That incident prompted city officials to add a security system in the area last year.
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And years earlier, the store was so frequently a target for break-ins that the owner spent the night outside in his van to make sure no one broke in, another business owner said.
Now, community members have had enough.
Atlanta City Councilmember Cleta Winslow, whose district includes the store, told WSB-TV she would support a plan to close the business permanently.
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She spoke to reporters a few days after a shooter killed 36-year-old store owner Saiful Bhuyia of Dunwoody in his car and critically injured his passenger, Rizanul Islam.
“Our investigators are following all leads,” Officer Stephanie Brown said Thursday.
So far, officers have learned that two men in another vehicle approached them, Brown said. One of the men shot into the victims’ car.
When officers arrived, they found Bhuyia dead in his seat and Islam in critical condition, Brown said.
On Thursday, police released a video of the incident, hoping someone will provide information that leads to an arrest.
In the video, a white vehicle approaches the victims’ car and two men jump out. It’s clear the victims tried to flee, but both were shot. Bhuyia died at the scene, police said, and Islam was taken to Grady Memorial Hospital.
A community vigil for Bhuyia was held Wednesday night.
At the vigil, community members cited the nearby M. Agnes Jones Elementary School as a reason safety should be more of a priority in the area, which is minutes away from the university center in southwest Atlanta.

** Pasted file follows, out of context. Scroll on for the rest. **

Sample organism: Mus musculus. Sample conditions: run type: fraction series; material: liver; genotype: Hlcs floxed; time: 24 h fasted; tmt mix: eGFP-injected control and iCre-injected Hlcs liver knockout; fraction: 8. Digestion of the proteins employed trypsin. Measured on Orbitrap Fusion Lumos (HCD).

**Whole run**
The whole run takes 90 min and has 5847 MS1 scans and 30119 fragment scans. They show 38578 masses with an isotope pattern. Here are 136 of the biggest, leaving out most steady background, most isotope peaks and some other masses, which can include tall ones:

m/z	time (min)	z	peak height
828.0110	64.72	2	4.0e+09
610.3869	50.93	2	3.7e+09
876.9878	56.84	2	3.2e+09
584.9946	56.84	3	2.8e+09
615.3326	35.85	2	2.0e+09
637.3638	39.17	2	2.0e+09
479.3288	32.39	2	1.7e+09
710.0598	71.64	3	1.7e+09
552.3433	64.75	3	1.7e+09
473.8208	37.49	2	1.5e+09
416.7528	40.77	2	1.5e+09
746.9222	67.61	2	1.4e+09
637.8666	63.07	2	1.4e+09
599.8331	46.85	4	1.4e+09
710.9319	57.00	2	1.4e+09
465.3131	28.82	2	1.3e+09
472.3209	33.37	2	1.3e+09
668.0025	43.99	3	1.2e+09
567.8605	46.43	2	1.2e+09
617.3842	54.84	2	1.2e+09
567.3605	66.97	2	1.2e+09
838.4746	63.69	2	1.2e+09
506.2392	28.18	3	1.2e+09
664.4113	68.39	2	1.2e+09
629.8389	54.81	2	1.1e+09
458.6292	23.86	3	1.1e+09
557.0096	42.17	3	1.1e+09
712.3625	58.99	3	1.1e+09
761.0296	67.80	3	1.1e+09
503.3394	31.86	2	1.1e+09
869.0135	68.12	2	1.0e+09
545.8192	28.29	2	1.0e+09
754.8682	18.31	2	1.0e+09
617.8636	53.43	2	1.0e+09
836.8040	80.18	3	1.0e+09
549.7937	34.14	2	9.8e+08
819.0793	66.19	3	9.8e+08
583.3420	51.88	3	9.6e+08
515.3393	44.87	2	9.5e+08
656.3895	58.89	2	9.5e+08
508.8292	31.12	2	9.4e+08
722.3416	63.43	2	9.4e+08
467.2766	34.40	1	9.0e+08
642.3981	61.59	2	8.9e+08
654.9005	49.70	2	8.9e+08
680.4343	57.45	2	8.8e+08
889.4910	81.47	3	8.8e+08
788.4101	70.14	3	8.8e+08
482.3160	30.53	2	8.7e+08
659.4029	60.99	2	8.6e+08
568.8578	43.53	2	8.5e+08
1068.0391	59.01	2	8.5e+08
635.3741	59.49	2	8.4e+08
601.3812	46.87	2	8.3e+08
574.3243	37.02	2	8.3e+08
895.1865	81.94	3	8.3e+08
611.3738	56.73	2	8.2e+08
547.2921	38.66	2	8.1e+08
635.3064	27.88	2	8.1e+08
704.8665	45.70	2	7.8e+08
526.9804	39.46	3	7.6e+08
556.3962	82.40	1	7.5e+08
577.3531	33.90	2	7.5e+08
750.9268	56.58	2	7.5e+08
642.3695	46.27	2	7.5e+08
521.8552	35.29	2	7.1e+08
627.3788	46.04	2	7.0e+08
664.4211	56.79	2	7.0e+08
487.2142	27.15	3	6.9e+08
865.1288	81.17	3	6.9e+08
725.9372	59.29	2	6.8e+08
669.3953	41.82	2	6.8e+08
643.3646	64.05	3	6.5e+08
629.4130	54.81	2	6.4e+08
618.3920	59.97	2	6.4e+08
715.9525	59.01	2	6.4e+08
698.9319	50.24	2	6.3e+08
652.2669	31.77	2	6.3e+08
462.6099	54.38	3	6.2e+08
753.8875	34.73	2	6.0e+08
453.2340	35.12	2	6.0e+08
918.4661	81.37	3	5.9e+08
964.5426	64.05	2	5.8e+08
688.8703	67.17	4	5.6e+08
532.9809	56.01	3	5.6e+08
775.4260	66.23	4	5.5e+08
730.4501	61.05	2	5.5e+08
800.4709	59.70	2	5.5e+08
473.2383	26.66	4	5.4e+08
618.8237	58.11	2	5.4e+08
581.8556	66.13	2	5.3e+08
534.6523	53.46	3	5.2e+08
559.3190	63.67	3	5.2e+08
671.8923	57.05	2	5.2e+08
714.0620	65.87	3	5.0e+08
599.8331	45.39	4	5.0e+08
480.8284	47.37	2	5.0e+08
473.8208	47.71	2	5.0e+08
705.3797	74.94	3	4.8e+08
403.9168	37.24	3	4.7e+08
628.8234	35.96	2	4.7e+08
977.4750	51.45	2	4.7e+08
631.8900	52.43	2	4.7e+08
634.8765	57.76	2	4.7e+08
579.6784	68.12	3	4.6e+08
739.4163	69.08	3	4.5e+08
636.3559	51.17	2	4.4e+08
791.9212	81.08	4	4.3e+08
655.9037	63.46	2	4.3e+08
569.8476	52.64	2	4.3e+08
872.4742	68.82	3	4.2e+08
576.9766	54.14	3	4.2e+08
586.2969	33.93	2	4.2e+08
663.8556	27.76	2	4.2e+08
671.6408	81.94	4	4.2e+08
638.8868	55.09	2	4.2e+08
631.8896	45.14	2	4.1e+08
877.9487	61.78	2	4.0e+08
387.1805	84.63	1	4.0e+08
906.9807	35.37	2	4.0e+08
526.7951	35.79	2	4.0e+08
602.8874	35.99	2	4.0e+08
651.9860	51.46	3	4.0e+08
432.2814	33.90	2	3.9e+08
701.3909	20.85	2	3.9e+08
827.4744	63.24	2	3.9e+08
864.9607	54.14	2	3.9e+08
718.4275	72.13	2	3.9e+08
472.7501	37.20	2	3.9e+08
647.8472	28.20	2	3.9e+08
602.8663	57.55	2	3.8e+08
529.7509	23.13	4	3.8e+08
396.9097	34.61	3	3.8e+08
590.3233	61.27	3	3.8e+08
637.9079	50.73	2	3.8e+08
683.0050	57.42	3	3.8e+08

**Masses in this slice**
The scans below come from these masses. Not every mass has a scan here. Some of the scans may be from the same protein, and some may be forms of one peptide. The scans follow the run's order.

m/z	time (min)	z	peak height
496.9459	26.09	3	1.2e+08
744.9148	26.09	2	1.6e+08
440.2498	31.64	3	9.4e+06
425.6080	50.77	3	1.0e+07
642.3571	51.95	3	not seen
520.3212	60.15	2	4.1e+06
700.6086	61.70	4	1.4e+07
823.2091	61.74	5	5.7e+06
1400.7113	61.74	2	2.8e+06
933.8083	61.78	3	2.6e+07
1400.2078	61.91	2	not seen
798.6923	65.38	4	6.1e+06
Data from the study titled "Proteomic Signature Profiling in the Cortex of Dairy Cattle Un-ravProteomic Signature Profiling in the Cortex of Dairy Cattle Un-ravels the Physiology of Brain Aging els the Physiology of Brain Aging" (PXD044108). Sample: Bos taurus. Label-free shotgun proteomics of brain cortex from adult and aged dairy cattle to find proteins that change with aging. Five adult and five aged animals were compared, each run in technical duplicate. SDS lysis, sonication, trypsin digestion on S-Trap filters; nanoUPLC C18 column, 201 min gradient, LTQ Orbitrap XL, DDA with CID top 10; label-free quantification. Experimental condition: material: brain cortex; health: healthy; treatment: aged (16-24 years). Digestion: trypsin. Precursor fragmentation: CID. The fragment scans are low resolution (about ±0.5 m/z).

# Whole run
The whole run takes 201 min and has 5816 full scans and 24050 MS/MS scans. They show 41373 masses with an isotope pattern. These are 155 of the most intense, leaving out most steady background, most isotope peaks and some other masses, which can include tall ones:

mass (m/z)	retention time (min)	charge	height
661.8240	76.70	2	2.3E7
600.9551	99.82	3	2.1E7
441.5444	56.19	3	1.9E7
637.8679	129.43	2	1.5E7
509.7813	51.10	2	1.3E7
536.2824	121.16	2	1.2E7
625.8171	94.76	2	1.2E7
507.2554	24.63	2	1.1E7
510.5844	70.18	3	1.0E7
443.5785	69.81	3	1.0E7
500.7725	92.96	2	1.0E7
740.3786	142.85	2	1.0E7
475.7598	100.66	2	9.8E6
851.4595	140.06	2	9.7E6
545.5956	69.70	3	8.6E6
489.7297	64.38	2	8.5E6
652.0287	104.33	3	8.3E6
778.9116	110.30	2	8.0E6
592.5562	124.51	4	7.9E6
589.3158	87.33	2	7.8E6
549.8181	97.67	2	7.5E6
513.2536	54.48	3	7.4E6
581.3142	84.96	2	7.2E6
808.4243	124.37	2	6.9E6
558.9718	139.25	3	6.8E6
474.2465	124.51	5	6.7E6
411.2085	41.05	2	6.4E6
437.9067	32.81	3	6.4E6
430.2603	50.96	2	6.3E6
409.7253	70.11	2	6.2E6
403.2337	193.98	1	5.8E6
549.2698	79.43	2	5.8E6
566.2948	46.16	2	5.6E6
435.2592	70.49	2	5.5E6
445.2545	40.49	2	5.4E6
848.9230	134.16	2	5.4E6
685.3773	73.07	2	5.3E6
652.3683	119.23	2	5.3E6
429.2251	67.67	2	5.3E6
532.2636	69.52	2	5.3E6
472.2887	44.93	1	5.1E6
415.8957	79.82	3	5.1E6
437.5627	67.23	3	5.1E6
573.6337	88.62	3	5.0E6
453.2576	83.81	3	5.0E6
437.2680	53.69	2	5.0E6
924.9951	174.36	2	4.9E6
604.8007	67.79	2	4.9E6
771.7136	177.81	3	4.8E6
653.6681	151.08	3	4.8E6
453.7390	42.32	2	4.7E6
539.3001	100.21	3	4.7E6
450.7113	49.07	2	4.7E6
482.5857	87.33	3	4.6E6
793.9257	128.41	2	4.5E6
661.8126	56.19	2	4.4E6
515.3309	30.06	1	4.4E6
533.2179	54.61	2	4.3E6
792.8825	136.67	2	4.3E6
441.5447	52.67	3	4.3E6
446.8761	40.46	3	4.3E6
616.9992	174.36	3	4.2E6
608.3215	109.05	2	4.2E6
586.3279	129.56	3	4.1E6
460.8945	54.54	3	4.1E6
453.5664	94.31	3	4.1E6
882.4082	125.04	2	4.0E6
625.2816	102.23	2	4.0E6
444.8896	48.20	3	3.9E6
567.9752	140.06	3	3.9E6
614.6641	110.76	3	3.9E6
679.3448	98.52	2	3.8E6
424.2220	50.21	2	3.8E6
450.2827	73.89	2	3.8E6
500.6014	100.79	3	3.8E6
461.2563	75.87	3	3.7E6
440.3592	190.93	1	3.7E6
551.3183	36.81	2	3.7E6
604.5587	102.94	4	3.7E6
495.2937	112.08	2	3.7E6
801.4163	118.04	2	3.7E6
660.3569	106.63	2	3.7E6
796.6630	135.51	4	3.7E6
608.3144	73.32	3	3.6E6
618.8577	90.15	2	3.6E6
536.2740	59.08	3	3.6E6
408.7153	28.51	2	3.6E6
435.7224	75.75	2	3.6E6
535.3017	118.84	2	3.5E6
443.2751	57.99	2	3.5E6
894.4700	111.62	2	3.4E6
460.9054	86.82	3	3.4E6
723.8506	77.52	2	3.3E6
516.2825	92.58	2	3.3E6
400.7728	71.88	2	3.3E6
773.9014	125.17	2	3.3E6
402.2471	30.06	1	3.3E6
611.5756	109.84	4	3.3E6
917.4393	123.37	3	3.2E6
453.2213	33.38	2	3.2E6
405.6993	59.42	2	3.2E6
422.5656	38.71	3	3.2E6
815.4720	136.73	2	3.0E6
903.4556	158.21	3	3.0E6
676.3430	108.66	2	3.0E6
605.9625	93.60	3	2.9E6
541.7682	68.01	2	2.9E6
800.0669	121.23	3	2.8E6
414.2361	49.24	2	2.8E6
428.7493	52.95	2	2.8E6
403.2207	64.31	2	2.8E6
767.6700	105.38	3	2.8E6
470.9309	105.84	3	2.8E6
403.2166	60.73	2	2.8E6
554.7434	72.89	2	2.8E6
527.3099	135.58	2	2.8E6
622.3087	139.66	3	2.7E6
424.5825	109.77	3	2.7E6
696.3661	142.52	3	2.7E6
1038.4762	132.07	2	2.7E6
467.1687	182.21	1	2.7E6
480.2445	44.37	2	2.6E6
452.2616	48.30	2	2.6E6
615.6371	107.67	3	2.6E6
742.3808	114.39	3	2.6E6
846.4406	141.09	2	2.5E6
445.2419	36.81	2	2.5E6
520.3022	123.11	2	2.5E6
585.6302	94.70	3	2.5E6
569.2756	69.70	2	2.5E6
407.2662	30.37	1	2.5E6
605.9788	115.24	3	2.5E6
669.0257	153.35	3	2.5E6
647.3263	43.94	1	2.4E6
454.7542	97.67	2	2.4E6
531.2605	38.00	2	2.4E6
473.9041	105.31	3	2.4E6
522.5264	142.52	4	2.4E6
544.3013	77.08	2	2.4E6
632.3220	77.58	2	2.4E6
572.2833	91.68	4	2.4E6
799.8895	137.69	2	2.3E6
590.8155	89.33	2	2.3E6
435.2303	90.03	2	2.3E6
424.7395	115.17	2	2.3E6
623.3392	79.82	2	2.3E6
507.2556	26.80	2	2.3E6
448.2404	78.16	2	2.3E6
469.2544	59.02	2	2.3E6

Shawn Walton, a resident in the community, told WSB-TV no one would have wished death on Bhuyia and his family.
“They were standup people,” Walton said. “And they took a risk to be here, and we’re grateful for that risk they took.”
It’s a familiar refrain from community members. Many of them also described the previous store owner, Baik Sung, as a good person.
Margaret Doubt, a 40-year-old single mother of five who lived near the store seven years ago, said she couldn’t understand why anyone would want to kill the man affectionately known as “Paw Paw.”
Doubt said the man gave her credit one time when she was waiting for her paycheck.
“He always let me do it,” she said. “I always paid him back.
“He was such a good man.”
A native of South Korea, Sung had owned Southern Supermarket for more than 30 years when he was stabbed to death.
Officers responding to that incident found him lying just inside the door of the store and a cash register taken.
In June 2012, Oderrick Boone, 28, was sentenced to life plus 15 years for Sung’s murder. He had been caught on a surveillance camera.
Jon Park, secretary of the Georgia Korean Grocers Association, knew Sung.
“He worked hard, from sunrise to sunset,” he said. “He worked more than 12 hours a day. The only thing he knew was to work, work.”
Ellen Eldridge and John Spink contributed to this article.